Once you have finished, and it should only take a few seconds, you should have a picture and Layer Mask icon that looks like the one shown (although I’ve added a blown up version so you can see better). It doesn’t look too bad at this stage. The top four windows are complete. If you notice any green bits sticking out in these windows you need to fix these in the final clear up stages later.
I deliberately left clutter on the window sill so that it can be used to create a feeling of depth in the image. We are going to mask out the candles, tankard, and my face so that it looks like the aquarium is behind them.
Time to get rid of the marching ants, go to ‘Select / None’ in the menu. Zoom in on the window with the candle and Pritt stick. Chose a very small brush size, I went for 23 pixels, and with a black brush carefully ‘colour in’ the detail of the candle back in again. If you accidentally reveal too much of the bottom layer ie get some of the green garden showing like a halo around the objects then you need to change to a white brush to conceal the layer. This is why you went to the effort of making a mask and not just used the eraser tool. You can quickly flip the white/black colours by clicking the small arrow next to the colour blocks (shown in the middle circle).
In the image above I’ve already done the candle and have started on the Pritt stick. As you get closer to the edge of the object you may want to decrease the brush size – this can be done quickly by using the [ key and ] makes it bigger again. Remember if you make a mistake there is no need to worry, change your brush colour back to white and the water pixels can be painted back in.
When you get to the scissors take extra care with the handle. By only painting back the red bits you can leave the aquarium showing in middle, the same applies to the punched holes in the top of the pen refill boxes that are sticking out of the tankard. Take care when painting between the pencils. Zooming right in and using a small brush, as shown below makes this relatively simple.
Now for an extra touch. When you get to my face you’ll notice I’m wearing glasses. Wouldn’t it be amazing if you could see the aquarium through the glasses! Its actually pretty simple. All you need to colour in is the arm of the glasses and the darker curve of the edge of the lens to make a sort of T shape. I zoomed right in to get the detail right and used a tiny brush to draw to a point as shown.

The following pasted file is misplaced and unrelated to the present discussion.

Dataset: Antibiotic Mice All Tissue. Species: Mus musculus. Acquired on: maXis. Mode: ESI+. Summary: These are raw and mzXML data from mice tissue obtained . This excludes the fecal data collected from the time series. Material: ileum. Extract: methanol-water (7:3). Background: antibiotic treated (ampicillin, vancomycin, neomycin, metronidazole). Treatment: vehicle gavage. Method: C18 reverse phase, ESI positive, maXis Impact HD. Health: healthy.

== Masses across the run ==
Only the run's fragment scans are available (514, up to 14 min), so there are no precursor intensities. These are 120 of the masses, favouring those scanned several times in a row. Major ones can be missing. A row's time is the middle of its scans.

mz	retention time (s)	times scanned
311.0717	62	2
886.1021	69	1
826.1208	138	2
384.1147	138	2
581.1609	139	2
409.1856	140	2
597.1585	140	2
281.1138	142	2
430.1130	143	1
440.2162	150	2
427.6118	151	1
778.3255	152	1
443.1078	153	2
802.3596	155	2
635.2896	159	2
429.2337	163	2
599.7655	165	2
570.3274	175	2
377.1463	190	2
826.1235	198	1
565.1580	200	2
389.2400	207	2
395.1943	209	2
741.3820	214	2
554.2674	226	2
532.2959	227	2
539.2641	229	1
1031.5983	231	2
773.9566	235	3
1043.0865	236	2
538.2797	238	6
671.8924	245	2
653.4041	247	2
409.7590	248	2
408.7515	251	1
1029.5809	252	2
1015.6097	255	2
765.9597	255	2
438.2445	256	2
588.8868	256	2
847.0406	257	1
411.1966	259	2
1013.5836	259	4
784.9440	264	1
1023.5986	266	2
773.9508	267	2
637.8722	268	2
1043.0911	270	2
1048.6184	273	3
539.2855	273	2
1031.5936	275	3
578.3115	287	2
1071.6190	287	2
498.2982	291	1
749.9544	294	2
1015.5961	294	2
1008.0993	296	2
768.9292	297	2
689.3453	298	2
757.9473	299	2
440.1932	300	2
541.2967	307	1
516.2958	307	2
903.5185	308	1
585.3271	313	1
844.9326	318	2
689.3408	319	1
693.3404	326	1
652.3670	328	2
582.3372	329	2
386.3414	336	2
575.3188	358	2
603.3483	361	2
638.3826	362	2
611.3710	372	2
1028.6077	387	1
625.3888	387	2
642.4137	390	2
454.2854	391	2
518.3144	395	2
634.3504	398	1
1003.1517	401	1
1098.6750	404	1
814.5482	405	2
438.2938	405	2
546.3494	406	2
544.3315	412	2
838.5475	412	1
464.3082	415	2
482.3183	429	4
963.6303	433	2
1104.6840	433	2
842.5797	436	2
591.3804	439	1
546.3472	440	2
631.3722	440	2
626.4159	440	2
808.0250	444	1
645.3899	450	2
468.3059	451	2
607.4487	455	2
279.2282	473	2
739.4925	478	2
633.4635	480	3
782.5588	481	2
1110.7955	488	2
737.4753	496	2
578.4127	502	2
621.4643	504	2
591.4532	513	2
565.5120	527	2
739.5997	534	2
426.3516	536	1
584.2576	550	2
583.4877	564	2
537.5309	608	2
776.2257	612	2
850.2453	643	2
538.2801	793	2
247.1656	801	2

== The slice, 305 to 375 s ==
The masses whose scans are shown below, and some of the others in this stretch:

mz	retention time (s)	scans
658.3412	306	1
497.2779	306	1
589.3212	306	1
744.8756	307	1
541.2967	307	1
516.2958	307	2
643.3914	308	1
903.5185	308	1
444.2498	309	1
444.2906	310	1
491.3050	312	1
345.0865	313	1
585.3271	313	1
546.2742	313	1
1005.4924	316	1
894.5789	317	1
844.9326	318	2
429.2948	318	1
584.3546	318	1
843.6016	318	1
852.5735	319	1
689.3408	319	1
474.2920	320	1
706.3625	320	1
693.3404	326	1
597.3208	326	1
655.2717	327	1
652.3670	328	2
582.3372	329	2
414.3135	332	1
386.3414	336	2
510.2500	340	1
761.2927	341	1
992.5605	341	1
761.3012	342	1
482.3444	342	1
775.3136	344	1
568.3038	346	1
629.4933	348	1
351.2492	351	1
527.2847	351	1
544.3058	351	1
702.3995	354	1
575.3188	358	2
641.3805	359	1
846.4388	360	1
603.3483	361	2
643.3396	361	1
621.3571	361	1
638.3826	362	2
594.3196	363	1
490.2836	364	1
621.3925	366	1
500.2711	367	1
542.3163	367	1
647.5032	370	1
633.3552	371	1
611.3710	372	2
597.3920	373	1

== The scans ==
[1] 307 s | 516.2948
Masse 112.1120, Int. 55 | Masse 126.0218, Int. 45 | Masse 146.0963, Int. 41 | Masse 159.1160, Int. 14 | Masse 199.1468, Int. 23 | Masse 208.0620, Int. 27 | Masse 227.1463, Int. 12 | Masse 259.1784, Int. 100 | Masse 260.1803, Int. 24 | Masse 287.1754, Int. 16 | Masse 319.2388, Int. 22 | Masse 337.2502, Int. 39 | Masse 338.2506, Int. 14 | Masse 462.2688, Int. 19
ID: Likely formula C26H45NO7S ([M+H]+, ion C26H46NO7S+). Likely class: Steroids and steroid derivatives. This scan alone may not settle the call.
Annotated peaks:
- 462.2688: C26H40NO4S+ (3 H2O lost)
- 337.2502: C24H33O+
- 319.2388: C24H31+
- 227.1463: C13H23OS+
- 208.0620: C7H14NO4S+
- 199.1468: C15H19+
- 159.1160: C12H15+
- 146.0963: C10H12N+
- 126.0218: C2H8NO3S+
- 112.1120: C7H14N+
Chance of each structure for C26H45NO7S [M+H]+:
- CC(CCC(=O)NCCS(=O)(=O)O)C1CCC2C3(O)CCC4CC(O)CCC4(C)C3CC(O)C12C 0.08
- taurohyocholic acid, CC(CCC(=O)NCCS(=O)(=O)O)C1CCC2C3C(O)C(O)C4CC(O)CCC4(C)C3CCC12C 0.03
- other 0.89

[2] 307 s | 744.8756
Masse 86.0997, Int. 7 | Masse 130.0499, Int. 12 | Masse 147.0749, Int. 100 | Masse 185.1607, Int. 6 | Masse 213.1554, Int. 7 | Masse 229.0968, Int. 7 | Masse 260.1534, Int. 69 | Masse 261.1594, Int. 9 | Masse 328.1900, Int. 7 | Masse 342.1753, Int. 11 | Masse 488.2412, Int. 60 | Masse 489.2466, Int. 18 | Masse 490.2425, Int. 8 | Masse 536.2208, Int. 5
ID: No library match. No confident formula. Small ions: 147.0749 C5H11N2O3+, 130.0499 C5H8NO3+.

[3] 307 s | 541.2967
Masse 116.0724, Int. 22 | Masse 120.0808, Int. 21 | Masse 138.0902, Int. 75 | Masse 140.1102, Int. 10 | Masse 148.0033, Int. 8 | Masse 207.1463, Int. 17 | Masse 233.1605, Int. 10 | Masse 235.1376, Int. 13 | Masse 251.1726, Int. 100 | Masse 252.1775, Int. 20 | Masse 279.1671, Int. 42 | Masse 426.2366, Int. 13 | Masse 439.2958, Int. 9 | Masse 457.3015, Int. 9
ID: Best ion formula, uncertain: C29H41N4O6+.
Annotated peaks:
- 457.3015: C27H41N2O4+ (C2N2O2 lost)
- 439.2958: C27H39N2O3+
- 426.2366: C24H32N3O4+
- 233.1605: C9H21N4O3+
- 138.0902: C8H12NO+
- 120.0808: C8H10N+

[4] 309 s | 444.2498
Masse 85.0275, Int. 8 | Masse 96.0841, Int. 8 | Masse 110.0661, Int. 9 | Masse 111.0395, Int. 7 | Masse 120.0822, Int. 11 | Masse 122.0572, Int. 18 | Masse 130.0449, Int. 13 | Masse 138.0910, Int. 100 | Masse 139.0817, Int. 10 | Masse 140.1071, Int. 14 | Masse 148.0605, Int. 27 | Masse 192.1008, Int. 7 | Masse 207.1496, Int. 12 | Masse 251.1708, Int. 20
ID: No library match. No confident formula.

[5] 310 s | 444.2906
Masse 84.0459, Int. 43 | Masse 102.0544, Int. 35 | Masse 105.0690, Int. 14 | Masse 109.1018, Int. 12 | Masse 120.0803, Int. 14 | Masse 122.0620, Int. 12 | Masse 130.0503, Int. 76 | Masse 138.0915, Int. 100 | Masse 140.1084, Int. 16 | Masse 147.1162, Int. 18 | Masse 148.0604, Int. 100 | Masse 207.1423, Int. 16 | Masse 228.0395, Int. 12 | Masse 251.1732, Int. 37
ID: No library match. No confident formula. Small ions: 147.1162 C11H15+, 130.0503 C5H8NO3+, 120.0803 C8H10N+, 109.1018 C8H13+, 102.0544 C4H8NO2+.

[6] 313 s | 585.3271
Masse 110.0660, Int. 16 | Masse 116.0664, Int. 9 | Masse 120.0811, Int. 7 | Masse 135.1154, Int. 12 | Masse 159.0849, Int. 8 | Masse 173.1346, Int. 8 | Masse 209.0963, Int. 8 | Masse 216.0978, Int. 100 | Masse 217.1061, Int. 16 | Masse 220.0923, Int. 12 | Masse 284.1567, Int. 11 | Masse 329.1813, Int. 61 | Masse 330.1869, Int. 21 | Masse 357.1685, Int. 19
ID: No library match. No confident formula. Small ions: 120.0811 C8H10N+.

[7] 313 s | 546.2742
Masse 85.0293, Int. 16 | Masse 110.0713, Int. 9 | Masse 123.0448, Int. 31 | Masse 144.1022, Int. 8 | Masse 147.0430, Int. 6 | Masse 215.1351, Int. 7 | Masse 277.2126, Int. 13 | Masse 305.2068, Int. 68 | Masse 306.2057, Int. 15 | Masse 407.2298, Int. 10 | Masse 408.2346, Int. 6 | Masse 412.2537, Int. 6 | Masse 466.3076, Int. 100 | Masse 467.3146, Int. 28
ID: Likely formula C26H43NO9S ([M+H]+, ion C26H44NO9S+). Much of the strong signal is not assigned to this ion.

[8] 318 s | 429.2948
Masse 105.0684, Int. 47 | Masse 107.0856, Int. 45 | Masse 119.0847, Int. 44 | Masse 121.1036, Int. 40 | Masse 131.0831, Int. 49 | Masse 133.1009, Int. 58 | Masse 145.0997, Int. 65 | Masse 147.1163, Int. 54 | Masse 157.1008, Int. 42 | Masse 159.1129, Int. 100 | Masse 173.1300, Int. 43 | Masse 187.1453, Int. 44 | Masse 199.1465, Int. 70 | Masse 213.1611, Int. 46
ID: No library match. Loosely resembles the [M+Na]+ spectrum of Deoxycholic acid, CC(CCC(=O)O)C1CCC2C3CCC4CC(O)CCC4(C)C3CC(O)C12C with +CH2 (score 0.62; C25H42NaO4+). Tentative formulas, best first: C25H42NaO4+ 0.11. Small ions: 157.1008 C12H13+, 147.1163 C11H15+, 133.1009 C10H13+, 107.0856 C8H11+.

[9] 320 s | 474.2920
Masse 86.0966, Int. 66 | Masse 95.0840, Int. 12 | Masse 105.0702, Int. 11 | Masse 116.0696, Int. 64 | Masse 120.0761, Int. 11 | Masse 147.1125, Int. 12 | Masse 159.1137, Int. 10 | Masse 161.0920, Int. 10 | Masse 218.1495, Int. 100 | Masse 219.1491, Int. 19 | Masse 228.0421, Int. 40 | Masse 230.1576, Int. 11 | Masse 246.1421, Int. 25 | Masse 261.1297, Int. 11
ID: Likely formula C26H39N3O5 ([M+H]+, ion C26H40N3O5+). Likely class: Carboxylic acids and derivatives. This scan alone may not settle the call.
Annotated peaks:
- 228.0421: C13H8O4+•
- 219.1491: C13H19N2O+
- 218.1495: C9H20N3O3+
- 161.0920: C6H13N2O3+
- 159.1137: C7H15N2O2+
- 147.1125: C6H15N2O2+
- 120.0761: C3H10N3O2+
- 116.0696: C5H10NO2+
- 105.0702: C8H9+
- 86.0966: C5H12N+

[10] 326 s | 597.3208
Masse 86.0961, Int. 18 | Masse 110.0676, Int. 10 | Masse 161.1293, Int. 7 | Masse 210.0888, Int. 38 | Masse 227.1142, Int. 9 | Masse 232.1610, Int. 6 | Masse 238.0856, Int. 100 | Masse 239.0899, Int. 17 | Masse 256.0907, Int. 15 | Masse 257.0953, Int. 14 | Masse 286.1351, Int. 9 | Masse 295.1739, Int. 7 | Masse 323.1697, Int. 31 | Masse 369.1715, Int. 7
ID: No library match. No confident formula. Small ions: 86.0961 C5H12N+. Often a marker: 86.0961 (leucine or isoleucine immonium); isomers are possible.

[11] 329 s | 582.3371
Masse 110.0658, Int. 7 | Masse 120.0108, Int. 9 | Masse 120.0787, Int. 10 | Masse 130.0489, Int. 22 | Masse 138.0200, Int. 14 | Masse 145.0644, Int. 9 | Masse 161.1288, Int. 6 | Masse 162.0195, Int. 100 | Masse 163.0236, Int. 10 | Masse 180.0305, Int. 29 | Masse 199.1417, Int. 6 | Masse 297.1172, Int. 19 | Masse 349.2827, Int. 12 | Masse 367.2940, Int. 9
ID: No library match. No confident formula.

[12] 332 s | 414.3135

Nearly done. Once you’ve finished the tankards, candle, cigar box and my face you should zoom out and admire your handy work. You’ve been working at an extreme magnification and it helps to stop and step back every now and then to check the overall effect is working. You should have something that looks like this, reasonably neat edges around the windows and the aquarium visible in the cardboard holes, scissor handle and through my glasses.
Now its time for your final checks. Zoom in and inspect around the edges of each window frame. Even with careful selecting with the pen tool you may have missed a few pixels, as I have shown below, and have a thin strip of grass showing through. Using the brush on a very small setting you can colour in the missing bits of aquarium – remember that you will have to use a black brush to reveal the window layer, a white one to conceal it. If you have overrun too much into the window you can use the Pencil tool to ‘draw’ straight lines to tidy up the edges. With a small brush left click once at your starting point. Press and hold the Shift key and you get a moveable line that you can drag along to the required position.
Once you’ve finished all of your editing you must remember to turn the aquarium layer opacity back up to 100%
With the editing complete you need to make the image ready for saving. In order for GIMP to remember the layers and masks you need to click on File / Save and it will ask you for a filename. GIMP uses the .xcf format. If you want to be able to share your images or save it as a smaller file then you want to convert it to a JPEG. The .xcf for my picture was 34Mb in size but the .jpg got it down to 1.4mb (you can go smaller by reducing the quality further).
The conversion option is hidden away (it took me a few internet searches for the answer) but want you need to do is click on File / Export from the main menu. You get a screen similar to the one shown. If you click on the small + icon near ‘Select File Type’, shown in the small red circle, you get all the compatible formats that GIMP can work with. Scroll down until you see JPEG Image as shown. Type in your filename in the top box and hit ‘Export’. And relax.
Congratulations on making it to the end of the post! If you are a novice to photo editing and you’ve followed along with me then you’ve learnt an amazing amount of techniques:
Open an image adjusting the colour balance
Adding a layer
Importing an image into a layer
Scaling and Moving an Image Layer
Changing Opacity and Anchoring
Creating a Layer Mask
Making a selection using the pen tool
Inverting a Selection
Using the brush tool in black or white mode to add /subtract to the mask
Zooming in an fine tuning
Exporting your image
The techniques you have learnt will stand you in good stead for future projects. Advanced use of these skills mean you can produce images like this one, taken one quiet afternoon at work and created in about an hour in Photoshop from 12 different shots. You can click on the image to zoom in and check out the little details like being able to ‘see’ through the glasses 🙂